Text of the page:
Another Country

This isn't the blog post I wanted to put up today, but it's something that's been kicking around my head for quite a while now, and I want to...vent, I guess.

With the Before Watchmen controversy ready to kick up all over again, I have no doubt that we'll see the same arguments for and against the series wheeled out, and we'll also probably see the same issues about creator rights being brought up all over again. And, I've come to realise, I have a problem with that...

I want to clarify something right now, just so they're clear in case anyone stumbles across this blog and wants to cherry pick that last comment: I am very, very much in favour of creators rights. I co-own (with the artists) pretty much everything I've done, and I make a point of retaining the rights to anything I do wherever possible. While I have no interest in Before Watchmen, I'm pleased that the whole thing is highlighting creators rights and the issues that surround it, but as that discussion plays out across the comic news sites, it becomes clearer that it's concentrating on events of the past. Whether it's mistakes people made with contracts or the business practices of corporations from 60+ years ago, it all builds a picture that makes you realise that the comic industry - publishers, fans, commentators, creators - are stuck firmly in the pages of history and don't want to come out.

In some ways, I get that. With Marvel and DC, it's understandable that they'd strip mine their catalogue of intellectual properties. After all, they're owned by large corporations who have shareholders to satisfy and money to make, so why not just re-use old properties that are still profitable? Especially if there's a market for those properties and those old stories being re-told by new creators. Like it or loathe it, it's just the way it works, and it doesn't look like there's any change on the horizon. But throw consumers fans and commentators into that mix and it becomes an endless cycle of old stories, opinions and articles about them, increasingly fuelled by the internet and the weird, vitriolic sides it brings out in people who don't like what they're reading, but continue to buy (even though it's "not as good as it used to be"). And now, as the mainstream media begins to take notice of the comics world, the same arguments and discussions are going to be brought back into the limelight, and the cycle begins again.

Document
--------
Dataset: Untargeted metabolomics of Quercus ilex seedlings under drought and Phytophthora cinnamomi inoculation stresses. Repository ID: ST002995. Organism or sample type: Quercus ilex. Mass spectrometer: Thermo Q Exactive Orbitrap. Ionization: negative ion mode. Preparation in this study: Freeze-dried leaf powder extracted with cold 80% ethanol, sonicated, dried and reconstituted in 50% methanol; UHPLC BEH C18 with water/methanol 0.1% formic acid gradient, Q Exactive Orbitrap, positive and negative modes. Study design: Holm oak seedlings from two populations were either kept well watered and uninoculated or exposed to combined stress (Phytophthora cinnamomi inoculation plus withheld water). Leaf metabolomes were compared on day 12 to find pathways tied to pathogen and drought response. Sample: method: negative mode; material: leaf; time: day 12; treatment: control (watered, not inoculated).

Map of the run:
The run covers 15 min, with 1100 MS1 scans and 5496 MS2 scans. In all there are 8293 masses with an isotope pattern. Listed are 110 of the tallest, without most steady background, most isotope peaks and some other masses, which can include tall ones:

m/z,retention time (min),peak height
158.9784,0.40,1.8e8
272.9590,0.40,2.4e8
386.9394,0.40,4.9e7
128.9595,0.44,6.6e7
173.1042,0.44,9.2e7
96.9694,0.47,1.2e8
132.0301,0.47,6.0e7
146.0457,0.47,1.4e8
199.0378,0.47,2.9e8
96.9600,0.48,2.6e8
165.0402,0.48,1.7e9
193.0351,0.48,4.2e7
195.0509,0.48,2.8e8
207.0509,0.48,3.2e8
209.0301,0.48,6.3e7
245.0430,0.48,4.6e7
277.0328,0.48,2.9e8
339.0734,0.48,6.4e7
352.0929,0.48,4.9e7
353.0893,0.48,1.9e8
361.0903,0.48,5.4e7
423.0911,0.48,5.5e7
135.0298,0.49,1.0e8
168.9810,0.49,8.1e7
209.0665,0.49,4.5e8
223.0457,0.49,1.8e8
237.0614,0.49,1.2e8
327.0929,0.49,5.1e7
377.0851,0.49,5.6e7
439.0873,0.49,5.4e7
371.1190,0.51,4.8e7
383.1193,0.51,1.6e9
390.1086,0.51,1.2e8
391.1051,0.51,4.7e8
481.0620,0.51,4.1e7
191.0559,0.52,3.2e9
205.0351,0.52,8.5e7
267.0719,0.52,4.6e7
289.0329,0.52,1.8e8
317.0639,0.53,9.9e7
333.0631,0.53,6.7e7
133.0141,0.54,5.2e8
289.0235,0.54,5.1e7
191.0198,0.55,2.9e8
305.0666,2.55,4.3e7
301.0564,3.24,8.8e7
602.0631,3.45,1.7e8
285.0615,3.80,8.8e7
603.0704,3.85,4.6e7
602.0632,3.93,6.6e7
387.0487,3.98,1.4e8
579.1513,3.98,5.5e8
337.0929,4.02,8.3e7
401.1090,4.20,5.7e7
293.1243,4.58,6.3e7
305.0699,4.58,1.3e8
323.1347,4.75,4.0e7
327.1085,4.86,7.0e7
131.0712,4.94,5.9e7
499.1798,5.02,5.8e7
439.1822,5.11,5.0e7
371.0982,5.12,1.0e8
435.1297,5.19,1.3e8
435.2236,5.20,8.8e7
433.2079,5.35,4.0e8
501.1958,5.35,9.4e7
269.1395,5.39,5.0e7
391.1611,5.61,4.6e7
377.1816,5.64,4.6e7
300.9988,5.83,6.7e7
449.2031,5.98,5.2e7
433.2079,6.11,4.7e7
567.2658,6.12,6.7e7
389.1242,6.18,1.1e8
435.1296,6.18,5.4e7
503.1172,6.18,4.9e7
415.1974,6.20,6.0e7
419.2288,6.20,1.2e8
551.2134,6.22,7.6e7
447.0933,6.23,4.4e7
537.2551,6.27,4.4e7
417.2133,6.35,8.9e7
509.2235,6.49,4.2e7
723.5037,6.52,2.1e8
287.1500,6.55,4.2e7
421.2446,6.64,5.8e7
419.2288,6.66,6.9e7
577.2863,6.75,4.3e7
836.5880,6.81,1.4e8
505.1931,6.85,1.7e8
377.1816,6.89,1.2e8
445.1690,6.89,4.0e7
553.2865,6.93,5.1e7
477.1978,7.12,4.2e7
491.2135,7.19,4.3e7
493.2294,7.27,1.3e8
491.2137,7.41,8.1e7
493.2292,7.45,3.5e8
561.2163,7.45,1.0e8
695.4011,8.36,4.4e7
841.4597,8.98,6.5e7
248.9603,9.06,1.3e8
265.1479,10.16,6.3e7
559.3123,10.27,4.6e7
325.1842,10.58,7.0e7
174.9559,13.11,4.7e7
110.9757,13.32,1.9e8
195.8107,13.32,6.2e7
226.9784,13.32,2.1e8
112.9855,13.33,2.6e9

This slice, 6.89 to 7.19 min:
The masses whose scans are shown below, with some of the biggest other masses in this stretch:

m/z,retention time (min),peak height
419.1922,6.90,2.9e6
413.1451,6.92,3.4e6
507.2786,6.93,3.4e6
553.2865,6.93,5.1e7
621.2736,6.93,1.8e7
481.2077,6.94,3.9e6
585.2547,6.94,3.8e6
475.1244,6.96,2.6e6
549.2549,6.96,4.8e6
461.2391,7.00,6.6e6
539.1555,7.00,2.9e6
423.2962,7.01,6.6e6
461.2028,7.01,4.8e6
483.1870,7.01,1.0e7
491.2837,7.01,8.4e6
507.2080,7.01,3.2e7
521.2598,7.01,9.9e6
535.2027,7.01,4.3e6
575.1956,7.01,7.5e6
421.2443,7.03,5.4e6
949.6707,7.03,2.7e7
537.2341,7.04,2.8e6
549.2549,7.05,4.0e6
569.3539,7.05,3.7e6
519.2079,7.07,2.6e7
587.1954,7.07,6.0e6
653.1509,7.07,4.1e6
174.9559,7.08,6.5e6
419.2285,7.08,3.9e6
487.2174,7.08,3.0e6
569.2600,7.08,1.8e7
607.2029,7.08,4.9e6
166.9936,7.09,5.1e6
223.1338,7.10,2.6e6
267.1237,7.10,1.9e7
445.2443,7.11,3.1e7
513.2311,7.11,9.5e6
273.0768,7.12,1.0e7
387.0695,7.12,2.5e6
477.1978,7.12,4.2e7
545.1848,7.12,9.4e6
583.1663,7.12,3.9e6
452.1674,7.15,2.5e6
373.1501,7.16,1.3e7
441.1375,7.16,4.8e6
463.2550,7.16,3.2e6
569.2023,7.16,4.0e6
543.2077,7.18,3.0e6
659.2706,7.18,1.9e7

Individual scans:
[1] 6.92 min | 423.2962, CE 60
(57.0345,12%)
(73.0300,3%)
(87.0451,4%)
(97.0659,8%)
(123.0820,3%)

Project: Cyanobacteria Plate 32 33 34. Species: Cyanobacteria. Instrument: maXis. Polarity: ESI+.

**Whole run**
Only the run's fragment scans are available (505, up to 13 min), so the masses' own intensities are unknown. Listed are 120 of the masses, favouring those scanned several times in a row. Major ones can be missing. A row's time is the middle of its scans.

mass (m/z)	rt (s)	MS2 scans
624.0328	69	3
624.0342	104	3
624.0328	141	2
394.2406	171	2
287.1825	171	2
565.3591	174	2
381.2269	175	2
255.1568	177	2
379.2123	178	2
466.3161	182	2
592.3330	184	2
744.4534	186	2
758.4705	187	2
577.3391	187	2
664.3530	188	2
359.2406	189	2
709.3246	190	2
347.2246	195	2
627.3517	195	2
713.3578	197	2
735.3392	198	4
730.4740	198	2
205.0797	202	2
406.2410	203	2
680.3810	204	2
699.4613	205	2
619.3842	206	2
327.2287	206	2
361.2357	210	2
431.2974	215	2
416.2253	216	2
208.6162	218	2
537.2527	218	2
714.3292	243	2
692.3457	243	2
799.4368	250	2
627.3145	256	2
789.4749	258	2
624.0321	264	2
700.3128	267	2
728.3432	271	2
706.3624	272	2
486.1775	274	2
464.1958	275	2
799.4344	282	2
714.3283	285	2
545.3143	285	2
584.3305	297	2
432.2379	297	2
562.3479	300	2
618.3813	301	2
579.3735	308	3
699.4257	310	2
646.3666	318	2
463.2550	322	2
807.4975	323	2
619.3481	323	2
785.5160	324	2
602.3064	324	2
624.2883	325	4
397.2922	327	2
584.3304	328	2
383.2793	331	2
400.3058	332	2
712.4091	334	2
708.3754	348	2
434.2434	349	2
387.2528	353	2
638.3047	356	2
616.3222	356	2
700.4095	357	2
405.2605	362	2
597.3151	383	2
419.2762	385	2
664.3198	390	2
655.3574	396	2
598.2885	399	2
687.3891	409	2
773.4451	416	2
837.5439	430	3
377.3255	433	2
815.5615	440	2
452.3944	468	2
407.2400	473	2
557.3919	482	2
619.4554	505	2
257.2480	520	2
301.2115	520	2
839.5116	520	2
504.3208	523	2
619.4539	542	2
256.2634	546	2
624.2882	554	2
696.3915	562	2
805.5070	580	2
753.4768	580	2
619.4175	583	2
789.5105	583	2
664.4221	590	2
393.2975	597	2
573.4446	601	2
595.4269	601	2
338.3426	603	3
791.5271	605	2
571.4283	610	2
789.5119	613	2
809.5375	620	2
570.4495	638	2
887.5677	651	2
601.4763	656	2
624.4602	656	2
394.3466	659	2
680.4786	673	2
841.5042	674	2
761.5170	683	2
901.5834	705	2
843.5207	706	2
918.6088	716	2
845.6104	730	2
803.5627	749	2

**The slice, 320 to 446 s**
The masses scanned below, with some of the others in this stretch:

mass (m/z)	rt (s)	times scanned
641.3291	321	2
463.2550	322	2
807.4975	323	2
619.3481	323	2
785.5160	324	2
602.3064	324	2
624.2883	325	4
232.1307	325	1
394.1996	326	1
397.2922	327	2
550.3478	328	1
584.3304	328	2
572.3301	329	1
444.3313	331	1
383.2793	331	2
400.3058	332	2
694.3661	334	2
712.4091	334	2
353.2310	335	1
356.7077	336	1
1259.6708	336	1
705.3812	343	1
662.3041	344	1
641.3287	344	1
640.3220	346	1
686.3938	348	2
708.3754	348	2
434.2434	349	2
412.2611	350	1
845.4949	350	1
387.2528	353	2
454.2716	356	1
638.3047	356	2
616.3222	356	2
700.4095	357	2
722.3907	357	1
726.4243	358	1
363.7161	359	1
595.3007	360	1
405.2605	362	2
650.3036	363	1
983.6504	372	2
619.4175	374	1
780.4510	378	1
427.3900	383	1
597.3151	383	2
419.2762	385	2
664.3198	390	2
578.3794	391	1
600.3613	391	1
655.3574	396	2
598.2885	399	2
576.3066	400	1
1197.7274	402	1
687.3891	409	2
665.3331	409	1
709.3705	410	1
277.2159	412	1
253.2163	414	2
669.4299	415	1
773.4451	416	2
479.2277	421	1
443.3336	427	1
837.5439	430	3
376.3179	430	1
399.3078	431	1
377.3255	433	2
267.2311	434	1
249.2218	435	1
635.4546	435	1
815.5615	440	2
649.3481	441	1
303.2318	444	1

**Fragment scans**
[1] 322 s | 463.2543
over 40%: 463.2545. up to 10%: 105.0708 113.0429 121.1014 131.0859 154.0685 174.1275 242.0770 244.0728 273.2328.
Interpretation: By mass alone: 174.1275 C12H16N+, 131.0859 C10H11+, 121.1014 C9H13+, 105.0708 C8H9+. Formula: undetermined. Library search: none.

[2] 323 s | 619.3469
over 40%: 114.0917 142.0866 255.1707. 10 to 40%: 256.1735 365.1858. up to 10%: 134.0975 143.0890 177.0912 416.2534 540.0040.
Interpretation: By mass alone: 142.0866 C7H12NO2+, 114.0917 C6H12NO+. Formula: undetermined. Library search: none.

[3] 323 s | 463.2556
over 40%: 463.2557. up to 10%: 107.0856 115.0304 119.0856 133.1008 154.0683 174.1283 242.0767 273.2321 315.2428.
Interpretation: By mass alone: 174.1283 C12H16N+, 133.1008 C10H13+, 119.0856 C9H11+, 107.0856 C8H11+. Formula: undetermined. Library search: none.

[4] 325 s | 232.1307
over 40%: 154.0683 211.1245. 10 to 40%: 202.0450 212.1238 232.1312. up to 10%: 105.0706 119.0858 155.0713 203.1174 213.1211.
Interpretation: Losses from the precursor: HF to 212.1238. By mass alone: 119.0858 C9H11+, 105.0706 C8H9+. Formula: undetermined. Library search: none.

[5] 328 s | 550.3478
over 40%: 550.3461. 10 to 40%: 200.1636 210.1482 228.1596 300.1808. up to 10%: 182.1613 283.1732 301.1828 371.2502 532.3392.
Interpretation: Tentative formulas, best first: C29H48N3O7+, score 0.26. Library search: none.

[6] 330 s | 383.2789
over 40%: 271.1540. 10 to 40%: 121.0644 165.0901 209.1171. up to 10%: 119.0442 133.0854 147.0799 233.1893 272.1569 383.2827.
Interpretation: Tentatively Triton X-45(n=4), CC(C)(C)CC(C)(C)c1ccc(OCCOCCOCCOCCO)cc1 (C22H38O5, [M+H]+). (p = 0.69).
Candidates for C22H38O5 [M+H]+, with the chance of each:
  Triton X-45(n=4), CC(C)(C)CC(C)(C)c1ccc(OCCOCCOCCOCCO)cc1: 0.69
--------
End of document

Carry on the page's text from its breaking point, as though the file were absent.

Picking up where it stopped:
But it has to stop. There has to come a point where the discussion has to end and creators - from every part of the comic spectrum, small press to professional - have to take the lead and start putting those endlessly talked about practices to work. While we can go over and over who got shafted by which company or who stabbed who in the back, we should be looking at those cases as history that we can learn from as we move forward. Comics is one of those industries that needs creators to survive, but to make it thrive, those same creators have to force people - fans, commentators, press and publishers - to start looking ahead and stop living in the past.

That's far easier said than done, of course. I have no idea how to even begin to go about it, I'll be honest, but I guess trying to convince people that there's enough space for creator owned and/or non-superhero material alongside Marvel and DC collections on their shelves would be a small step in the right direction. Or, y'know, vote with their wallets.

Is this a "call to arms" for creators? Well, not really, no. It's just me throwing some thoughts down about the way I'm seeing things and trying to figure stuff out. There's a lot of untapped potential and talent in the comics world, a lot of great stories waiting to be told and a lot of great creators...creating, but it's all for nothing if readers stubbornly refuse to look forward to see what new material is being produced, instead of behind them to see what's been and gone.

1 comment:

  1. My take on Before Watchmen remains the same: it's got nothing to do with the comics and everything to do with the movie. Prequels means more multimedia fodder, the actual quality of the books being an irrelevance and the controversy an absolute godsend for an increasingly irrelevant publisher currently running at a loss as an IP farm and vanity project.

    As for Marvel, they've been bought by Disney, but they don't have Disney health packets and have to share the one crapper. It all comes around.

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